“If necessary, this information can be shared in a confidential manner that protects our [intellectual property],” the company said.
A mill source whose company supplies niche items to US consumers, said such concerns might be justified because of the detailed data - information on chemistry, strength and ductility, for example - that Commerce requires be disclosed as part of the exemption-request process.
That data is then posted online where anyone, including competing mills, might see it see. “Who is to say that [a US mill] won’t then get the recipe and make it themselves?” the mill source asked. “If we [via a customer] apply for [an exemption, then US mills] are going to know how we make [the product for which an exemption is being sought]."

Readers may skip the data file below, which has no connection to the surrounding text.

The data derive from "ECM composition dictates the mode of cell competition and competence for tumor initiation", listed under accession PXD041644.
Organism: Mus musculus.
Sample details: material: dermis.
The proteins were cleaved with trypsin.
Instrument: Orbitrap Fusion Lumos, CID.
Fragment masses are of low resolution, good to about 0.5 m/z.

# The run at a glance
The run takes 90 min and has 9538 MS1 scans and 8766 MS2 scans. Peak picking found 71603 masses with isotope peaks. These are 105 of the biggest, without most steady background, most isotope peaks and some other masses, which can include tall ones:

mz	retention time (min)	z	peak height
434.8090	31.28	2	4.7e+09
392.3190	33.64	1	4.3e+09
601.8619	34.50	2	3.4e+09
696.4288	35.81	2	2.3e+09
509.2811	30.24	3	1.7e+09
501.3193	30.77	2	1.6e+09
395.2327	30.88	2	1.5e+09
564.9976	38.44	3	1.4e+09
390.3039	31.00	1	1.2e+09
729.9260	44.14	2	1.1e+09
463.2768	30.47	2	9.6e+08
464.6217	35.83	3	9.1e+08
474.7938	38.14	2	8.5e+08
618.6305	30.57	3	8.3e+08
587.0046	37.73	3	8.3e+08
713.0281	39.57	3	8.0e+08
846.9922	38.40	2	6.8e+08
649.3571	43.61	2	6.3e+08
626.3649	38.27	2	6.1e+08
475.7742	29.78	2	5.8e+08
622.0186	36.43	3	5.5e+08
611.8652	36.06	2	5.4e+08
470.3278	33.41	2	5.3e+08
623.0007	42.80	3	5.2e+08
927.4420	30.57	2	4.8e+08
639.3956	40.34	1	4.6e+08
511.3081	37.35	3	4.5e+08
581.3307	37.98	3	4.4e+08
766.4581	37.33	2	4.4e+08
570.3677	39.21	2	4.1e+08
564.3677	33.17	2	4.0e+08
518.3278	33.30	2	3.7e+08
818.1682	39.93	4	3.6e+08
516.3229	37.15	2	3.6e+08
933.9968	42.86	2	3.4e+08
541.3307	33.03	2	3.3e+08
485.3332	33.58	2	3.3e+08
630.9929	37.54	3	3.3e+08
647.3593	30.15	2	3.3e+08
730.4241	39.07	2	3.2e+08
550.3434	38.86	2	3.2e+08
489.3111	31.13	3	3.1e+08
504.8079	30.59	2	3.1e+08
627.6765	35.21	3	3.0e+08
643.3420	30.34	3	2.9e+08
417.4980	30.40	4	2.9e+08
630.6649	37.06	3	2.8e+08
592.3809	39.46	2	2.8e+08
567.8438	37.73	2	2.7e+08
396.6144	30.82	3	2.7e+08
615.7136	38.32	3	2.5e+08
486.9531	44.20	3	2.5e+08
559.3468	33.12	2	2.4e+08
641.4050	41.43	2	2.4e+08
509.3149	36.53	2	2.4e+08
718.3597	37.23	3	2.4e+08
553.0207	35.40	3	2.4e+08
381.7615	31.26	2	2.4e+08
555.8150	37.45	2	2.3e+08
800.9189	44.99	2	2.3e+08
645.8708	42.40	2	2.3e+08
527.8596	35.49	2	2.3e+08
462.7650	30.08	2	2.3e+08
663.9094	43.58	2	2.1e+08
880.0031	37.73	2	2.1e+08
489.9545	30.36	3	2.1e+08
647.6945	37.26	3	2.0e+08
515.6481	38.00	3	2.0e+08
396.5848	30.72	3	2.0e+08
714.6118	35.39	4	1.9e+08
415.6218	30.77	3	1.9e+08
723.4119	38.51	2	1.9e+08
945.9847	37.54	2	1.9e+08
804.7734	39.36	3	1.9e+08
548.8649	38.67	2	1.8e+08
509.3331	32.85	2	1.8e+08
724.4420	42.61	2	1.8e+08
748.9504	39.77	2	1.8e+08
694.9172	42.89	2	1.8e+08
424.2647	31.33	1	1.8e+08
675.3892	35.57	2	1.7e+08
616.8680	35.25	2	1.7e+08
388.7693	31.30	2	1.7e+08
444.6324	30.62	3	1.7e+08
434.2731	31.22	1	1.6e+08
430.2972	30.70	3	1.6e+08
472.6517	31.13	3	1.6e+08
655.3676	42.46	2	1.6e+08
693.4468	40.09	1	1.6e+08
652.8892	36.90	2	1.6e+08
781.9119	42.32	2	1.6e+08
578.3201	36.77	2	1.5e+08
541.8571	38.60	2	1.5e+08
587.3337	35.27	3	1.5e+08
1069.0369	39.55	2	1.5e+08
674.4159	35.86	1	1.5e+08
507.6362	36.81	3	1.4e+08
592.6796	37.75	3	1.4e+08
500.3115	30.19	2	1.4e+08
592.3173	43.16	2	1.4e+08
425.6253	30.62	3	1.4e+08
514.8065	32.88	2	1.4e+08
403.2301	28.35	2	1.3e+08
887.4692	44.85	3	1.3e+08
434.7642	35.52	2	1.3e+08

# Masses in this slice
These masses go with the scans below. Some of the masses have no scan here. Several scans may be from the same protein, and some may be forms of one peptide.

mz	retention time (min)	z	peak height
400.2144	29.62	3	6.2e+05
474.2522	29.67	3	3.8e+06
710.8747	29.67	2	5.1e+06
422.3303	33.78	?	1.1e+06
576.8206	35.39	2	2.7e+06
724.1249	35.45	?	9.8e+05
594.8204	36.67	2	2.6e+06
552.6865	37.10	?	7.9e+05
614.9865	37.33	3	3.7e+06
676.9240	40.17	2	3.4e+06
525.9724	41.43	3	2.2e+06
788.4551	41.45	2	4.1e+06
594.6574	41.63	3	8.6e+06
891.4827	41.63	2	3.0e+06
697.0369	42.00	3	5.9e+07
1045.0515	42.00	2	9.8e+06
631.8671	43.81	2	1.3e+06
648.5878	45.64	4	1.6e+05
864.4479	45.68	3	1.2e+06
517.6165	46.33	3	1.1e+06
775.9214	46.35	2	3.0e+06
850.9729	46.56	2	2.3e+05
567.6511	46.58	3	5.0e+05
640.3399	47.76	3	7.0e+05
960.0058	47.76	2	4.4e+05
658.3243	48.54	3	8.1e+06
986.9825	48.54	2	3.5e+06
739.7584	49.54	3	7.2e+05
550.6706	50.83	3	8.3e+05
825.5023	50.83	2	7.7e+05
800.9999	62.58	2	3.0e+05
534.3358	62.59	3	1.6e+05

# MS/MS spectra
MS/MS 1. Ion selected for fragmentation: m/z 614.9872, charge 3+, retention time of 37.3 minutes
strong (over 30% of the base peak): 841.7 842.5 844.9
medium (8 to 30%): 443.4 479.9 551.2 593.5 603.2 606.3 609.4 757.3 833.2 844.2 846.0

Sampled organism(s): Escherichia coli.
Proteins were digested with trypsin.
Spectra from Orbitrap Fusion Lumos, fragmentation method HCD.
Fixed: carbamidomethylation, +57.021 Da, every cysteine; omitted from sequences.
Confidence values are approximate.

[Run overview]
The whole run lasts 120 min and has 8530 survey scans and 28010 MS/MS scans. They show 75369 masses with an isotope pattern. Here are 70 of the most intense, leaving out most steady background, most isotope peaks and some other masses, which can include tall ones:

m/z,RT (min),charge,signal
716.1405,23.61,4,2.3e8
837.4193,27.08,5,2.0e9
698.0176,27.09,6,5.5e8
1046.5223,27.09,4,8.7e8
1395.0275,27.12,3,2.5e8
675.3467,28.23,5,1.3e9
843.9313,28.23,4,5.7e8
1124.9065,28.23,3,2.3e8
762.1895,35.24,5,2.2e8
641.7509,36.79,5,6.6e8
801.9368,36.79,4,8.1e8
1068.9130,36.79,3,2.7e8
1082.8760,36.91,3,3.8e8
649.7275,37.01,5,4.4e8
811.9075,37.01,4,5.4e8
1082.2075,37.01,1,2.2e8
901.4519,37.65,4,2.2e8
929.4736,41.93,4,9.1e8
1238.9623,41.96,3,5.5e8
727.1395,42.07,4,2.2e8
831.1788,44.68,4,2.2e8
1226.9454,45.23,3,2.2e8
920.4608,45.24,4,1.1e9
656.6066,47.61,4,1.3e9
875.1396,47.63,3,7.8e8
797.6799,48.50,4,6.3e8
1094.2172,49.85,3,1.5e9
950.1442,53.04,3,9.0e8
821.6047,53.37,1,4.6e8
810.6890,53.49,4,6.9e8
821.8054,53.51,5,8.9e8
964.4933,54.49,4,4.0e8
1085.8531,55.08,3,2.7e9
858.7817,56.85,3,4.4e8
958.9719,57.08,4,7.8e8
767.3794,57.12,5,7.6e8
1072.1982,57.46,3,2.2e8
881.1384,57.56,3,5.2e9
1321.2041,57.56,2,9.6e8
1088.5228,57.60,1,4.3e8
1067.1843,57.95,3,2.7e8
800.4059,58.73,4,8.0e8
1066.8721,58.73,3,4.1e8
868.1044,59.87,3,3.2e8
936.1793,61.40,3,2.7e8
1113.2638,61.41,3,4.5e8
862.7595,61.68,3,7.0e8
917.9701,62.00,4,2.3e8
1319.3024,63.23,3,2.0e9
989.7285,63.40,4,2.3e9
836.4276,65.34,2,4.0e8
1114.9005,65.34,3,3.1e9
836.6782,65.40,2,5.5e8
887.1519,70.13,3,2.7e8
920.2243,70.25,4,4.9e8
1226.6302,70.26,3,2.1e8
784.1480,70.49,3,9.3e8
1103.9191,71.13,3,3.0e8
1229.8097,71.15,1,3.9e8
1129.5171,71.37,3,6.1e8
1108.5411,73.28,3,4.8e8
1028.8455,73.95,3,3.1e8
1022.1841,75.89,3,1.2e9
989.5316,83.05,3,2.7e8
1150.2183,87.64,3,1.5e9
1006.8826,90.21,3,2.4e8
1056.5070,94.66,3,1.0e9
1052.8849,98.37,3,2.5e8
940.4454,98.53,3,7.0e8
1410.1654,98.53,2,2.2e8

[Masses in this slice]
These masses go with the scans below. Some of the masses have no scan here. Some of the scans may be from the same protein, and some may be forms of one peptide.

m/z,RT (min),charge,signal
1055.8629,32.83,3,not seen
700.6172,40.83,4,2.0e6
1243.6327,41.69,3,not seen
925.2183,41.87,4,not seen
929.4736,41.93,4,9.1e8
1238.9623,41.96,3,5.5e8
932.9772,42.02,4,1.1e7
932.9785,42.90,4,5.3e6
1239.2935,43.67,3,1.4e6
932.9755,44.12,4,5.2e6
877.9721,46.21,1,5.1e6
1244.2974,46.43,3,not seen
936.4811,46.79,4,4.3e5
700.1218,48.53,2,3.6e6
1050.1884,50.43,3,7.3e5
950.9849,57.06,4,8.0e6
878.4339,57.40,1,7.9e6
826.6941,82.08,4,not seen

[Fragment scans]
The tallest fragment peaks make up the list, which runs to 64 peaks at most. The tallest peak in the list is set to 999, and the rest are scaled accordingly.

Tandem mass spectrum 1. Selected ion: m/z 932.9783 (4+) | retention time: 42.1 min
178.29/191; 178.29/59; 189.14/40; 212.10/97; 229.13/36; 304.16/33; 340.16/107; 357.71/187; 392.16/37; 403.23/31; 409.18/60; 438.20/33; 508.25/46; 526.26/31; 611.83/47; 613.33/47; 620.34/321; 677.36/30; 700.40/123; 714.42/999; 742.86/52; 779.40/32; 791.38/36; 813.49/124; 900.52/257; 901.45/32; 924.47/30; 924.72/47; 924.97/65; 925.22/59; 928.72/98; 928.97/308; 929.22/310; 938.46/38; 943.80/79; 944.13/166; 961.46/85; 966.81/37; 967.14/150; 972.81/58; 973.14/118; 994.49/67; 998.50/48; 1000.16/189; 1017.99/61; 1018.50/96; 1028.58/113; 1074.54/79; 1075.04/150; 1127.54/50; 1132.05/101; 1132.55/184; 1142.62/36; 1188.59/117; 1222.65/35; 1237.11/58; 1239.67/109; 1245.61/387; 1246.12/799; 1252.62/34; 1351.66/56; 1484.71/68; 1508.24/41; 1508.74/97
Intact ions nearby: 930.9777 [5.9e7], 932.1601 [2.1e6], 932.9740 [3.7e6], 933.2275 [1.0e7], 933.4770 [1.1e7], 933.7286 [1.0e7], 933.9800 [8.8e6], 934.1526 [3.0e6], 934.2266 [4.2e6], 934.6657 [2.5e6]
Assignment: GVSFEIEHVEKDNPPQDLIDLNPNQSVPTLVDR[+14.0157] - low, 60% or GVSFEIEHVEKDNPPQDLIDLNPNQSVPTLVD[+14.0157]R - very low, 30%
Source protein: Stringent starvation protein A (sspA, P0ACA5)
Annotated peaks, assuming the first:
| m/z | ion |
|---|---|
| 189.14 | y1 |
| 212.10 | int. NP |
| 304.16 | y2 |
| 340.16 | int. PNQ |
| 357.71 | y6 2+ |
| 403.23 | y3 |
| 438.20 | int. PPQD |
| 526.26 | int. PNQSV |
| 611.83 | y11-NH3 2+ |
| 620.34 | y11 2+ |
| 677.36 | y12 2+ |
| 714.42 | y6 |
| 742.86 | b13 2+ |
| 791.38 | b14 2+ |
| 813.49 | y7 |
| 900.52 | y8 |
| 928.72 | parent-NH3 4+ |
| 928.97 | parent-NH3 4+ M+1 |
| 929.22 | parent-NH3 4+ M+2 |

The mill source's company might, therefore, cooperate with exemption requests for certain commodity items but could opt to charge US buyers 25% more for specialty products because intellectual property is worth more than gaining a waiver from duties that might prove temporary, this source said.
Rules for Section 232 exemption requests were released by the Commerce Department last month. The requests must be made by steel and aluminum users rather than by foreign mills.
Commerce started accepting exemption requests on March 29, and the exemption review process is expected to take approximately 90 days.